An incredibly tough but worthwhile read.

GIRL ON THE LINE

An achingly authentic depiction of cycling through depression and healing.

Journey has just survived a suicide attempt, and her attempts to pick up her life again range from volunteering at a crisis hotline to avoiding her close friend Marisol and ex-boyfriend, Jonah, and taking classes at a community college that will double as credits to finish high school. She develops a crush on her classmate Etta, which is requited, but her depression and struggle with therapy and psychiatric medications make bisexual Journey feel like too much of a burden to be in a relationship, much as she longs to be her girlfriend. Her divorced parents are reeling from Journey’s trauma, rare parents in YA who are as multidimensional as the teens. The story is told in an alternating past/present format, though present-tense narration throughout and unsteady pacing make that hard to follow. Gardner’s depiction of mental illness, both through Journey’s own continual suicidal ideation and her therapists’ and doctors’ explanations of the difference between ideation and attempt, is deft and thoughtful. Trigger warnings are absolutely necessary, but the masterful handling gives the book bibliotherapeutic potential for readers struggling with the same issues or those who want to better understand the Journeys in their lives. Most characters are coded White; Etta has brown skin, and cosmopolitan, multilingual Marisol is French and Puerto Rican.

An incredibly tough but worthwhile read. (author's note) (Fiction. 15-adult)

Pub Date: Jan. 19, 2021

ISBN: 978-0-06-302230-0

Page Count: 352

Publisher: HarperTeen

Review Posted Online: Oct. 22, 2020

Kirkus Reviews Issue: Nov. 15, 2020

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Engrossing, contemplative, and as heart-wrenching as the title promises.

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THEY BOTH DIE AT THE END

What would you do with one day left to live?

In an alternate present, a company named Death-Cast calls Deckers—people who will die within the coming day—to inform them of their impending deaths, though not how they will happen. The End Day call comes for two teenagers living in New York City: Puerto Rican Mateo and bisexual Cuban-American foster kid Rufus. Rufus needs company after a violent act puts cops on his tail and lands his friends in jail; Mateo wants someone to push him past his comfort zone after a lifetime of playing it safe. The two meet through Last Friend, an app that connects lonely Deckers (one of many ways in which Death-Cast influences social media). Mateo and Rufus set out to seize the day together in their final hours, during which their deepening friendship blossoms into something more. Present-tense chapters, short and time-stamped, primarily feature the protagonists’ distinctive first-person narrations. Fleeting third-person chapters give windows into the lives of other characters they encounter, underscoring how even a tiny action can change the course of someone else’s life. It’s another standout from Silvera (History Is All You Left Me, 2017, etc.), who here grapples gracefully with heavy questions about death and the meaning of a life well-lived.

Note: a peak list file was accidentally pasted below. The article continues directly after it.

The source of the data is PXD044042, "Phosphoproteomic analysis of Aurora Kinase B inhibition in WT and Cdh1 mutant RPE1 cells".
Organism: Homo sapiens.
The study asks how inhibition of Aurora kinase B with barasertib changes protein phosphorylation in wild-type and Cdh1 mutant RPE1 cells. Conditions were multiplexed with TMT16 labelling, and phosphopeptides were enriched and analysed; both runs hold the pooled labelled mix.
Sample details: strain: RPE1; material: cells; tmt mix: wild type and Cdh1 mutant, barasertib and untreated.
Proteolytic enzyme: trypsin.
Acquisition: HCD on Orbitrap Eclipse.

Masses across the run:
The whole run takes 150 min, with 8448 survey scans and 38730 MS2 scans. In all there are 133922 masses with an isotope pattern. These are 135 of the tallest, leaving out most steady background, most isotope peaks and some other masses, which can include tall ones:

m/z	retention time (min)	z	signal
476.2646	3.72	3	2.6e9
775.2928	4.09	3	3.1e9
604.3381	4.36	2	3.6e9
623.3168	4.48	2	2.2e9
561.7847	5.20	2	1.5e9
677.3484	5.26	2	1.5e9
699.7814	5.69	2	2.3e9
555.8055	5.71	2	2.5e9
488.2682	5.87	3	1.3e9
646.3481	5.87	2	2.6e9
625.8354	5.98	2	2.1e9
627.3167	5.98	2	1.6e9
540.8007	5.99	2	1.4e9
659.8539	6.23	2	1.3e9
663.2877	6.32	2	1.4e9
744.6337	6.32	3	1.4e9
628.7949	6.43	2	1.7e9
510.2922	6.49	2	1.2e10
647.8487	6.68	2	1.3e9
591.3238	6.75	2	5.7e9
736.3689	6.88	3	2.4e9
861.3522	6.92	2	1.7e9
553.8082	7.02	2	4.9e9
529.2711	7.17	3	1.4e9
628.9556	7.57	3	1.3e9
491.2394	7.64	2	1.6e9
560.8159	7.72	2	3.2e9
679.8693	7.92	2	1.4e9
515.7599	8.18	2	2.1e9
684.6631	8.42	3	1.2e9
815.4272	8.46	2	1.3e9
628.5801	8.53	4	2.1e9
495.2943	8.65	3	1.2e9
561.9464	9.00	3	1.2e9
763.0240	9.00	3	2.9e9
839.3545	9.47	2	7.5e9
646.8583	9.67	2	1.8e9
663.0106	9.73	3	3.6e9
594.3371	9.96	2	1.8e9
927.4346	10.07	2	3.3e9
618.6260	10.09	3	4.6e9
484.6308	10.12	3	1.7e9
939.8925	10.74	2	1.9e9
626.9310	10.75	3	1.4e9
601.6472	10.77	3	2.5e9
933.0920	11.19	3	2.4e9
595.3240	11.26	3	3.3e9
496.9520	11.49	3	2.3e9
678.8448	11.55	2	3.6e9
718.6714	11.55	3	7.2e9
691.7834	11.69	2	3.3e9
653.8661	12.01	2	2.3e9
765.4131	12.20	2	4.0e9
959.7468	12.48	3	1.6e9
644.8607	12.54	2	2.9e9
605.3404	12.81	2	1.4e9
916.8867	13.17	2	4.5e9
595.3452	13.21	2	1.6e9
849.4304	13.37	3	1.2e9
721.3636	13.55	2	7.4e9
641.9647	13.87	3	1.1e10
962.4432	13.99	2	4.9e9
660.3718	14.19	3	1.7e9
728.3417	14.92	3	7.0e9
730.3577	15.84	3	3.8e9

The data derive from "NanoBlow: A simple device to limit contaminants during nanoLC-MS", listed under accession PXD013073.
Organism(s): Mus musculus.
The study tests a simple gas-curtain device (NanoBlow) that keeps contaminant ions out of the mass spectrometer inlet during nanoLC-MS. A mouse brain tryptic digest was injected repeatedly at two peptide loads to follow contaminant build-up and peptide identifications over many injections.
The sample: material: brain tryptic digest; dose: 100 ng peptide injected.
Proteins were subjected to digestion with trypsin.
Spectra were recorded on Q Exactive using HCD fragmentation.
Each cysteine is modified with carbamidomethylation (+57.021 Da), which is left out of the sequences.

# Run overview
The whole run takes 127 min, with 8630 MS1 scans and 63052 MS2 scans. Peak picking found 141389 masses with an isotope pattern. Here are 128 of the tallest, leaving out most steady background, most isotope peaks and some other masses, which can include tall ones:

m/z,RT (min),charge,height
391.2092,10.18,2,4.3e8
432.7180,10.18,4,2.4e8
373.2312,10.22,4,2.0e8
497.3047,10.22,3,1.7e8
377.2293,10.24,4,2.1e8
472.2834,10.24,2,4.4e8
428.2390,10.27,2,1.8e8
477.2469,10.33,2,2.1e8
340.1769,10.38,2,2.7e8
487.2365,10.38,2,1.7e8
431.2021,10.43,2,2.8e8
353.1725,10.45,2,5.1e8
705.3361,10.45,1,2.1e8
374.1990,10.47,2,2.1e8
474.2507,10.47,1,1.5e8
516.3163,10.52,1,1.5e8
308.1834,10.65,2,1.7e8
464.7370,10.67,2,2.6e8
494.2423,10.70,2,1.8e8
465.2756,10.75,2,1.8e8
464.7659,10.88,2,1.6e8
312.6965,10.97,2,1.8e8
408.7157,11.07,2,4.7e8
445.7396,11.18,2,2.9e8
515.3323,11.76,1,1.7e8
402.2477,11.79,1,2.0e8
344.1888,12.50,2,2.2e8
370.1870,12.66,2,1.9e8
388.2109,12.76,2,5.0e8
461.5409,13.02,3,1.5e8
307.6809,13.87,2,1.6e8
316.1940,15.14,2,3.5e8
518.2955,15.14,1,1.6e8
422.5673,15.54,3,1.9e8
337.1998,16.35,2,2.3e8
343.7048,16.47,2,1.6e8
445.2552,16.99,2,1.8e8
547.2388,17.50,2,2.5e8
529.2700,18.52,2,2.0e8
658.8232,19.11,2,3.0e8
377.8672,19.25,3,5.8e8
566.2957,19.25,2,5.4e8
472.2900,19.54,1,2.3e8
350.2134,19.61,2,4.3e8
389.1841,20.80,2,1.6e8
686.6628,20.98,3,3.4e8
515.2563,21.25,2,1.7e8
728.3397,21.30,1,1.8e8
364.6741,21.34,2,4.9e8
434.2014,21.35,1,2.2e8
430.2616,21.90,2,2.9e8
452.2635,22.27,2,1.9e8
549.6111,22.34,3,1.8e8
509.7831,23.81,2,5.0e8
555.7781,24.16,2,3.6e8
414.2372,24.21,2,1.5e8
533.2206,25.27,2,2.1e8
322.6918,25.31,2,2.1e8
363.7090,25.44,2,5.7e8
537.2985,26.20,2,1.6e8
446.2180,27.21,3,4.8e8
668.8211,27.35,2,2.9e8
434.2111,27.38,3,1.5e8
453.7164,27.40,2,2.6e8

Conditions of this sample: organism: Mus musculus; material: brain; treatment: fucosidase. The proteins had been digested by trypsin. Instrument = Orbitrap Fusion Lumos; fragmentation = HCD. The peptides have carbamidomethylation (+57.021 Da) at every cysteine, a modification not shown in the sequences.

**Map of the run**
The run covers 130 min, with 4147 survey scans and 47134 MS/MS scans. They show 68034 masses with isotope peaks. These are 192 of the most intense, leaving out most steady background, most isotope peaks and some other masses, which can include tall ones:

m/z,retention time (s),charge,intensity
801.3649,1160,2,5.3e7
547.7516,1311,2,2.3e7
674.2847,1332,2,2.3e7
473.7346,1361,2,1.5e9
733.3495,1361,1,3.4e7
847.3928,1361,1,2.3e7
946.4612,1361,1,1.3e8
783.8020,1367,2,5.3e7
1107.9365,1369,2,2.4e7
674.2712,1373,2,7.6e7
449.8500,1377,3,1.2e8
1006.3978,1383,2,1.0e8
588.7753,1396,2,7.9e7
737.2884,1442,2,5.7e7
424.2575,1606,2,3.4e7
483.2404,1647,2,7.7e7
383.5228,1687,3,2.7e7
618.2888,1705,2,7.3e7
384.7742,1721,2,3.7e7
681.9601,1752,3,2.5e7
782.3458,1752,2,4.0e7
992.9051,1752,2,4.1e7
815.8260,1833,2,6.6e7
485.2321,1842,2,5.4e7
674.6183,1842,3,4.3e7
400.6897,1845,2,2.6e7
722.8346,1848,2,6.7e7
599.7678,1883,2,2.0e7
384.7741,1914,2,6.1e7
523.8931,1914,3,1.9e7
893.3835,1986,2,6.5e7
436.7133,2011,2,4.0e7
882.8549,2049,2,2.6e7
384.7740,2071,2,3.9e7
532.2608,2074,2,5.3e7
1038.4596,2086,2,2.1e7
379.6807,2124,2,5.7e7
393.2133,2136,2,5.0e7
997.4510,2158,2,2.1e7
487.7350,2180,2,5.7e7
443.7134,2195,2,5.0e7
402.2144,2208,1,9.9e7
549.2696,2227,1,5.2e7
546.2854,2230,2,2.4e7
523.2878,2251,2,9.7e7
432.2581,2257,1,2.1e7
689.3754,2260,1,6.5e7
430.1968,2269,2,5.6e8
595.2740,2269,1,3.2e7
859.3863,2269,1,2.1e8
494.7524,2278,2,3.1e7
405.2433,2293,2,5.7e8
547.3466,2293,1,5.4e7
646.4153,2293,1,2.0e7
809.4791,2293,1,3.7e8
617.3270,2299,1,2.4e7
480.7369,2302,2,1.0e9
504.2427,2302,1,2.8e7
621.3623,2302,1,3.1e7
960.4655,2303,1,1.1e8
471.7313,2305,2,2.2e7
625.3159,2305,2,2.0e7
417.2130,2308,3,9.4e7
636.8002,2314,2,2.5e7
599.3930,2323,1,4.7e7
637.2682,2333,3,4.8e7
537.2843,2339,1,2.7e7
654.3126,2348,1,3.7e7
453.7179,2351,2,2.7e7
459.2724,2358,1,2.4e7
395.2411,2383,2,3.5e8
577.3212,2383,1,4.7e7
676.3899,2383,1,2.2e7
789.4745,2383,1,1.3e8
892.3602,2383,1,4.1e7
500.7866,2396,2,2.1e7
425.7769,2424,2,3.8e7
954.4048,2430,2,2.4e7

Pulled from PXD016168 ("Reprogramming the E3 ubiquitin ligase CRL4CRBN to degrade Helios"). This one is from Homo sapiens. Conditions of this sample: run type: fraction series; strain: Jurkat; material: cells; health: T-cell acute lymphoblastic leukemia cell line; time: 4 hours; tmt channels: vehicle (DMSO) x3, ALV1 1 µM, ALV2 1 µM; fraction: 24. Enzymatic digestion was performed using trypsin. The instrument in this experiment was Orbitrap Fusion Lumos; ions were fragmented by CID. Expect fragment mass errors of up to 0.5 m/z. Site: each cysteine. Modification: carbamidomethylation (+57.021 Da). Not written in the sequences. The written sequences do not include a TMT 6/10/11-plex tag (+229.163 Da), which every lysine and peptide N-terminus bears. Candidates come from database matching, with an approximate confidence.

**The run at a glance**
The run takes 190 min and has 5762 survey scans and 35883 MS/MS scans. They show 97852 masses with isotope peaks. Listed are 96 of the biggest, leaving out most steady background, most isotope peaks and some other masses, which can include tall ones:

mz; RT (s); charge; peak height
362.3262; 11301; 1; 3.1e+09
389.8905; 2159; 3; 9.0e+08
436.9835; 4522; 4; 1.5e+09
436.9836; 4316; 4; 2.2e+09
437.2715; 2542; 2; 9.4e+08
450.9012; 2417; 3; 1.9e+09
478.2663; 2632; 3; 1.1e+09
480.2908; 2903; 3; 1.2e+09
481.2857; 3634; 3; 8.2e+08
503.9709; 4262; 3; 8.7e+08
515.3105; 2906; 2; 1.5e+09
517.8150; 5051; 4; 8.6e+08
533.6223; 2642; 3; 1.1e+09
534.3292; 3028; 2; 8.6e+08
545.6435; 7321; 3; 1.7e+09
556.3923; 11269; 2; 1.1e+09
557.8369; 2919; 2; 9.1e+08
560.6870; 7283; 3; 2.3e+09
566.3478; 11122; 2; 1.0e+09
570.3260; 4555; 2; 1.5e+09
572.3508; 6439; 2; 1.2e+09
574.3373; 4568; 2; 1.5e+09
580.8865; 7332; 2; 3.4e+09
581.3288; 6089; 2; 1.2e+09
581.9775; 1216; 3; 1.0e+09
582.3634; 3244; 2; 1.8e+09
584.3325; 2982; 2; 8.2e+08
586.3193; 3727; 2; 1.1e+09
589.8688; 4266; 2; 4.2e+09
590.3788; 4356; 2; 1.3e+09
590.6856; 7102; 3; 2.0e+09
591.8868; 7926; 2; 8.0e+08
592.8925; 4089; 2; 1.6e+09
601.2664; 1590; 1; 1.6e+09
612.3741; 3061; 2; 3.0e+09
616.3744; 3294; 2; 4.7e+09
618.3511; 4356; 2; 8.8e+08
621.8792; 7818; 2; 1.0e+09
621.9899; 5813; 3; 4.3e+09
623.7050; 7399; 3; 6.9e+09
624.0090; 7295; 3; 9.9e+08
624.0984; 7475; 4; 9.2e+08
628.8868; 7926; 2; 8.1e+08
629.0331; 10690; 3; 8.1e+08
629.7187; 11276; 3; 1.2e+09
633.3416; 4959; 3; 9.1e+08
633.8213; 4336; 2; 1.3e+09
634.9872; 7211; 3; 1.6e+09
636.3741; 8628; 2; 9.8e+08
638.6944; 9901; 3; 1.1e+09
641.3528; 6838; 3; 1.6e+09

Engrossing, contemplative, and as heart-wrenching as the title promises. (Speculative fiction. 13-adult).

Pub Date: Sept. 5, 2017

ISBN: 978-0-06-245779-0

Page Count: 384

Publisher: HarperTeen

Review Posted Online: June 5, 2017

Kirkus Reviews Issue: June 15, 2017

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A bit of envelope-pushing freshens up the formula.

HOCUS POCUS AND THE ALL-NEW SEQUEL

In honor of its 25th anniversary, a Disney Halloween horror/comedy film gets a sequel to go with its original novelization.

Three Salem witches hanged in 1693 for stealing a child’s life force are revived in 1993 when 16-year-old new kid Max completes a spell by lighting a magical candle (which has to be kindled by a virgin to work). Max and dazzling, popular classmate Allison have to keep said witches at bay until dawn to save all of the local children from a similar fate. Fast-forward to 2018: Poppy, daughter of Max and Allison, inadvertently works a spell that sends her parents and an aunt to hell in exchange for the gleeful witches. With help from her best friend, Travis, and classmate Isabella, on whom she has a major crush, Poppy has only hours to keep the weird sisters from working more evil. The witches, each daffier than the last, supply most of the comedy as well as plenty of menace but end up back in the infernal regions. There’s also a talking cat, a talking dog, a gaggle of costumed heroines, and an oblique reference to a certain beloved Halloween movie. Traditional Disney wholesomeness is spiced, not soured, by occasional innuendo and a big twist in the sequel. Poppy and her family are white, while Travis and Isabella are both African-American.

A bit of envelope-pushing freshens up the formula. (Fantasy. 10-15)

Pub Date: July 10, 2018

ISBN: 978-1-368-02003-9

Page Count: 528

Publisher: Freeform/Disney

Review Posted Online: June 17, 2018

Kirkus Reviews Issue: July 1, 2018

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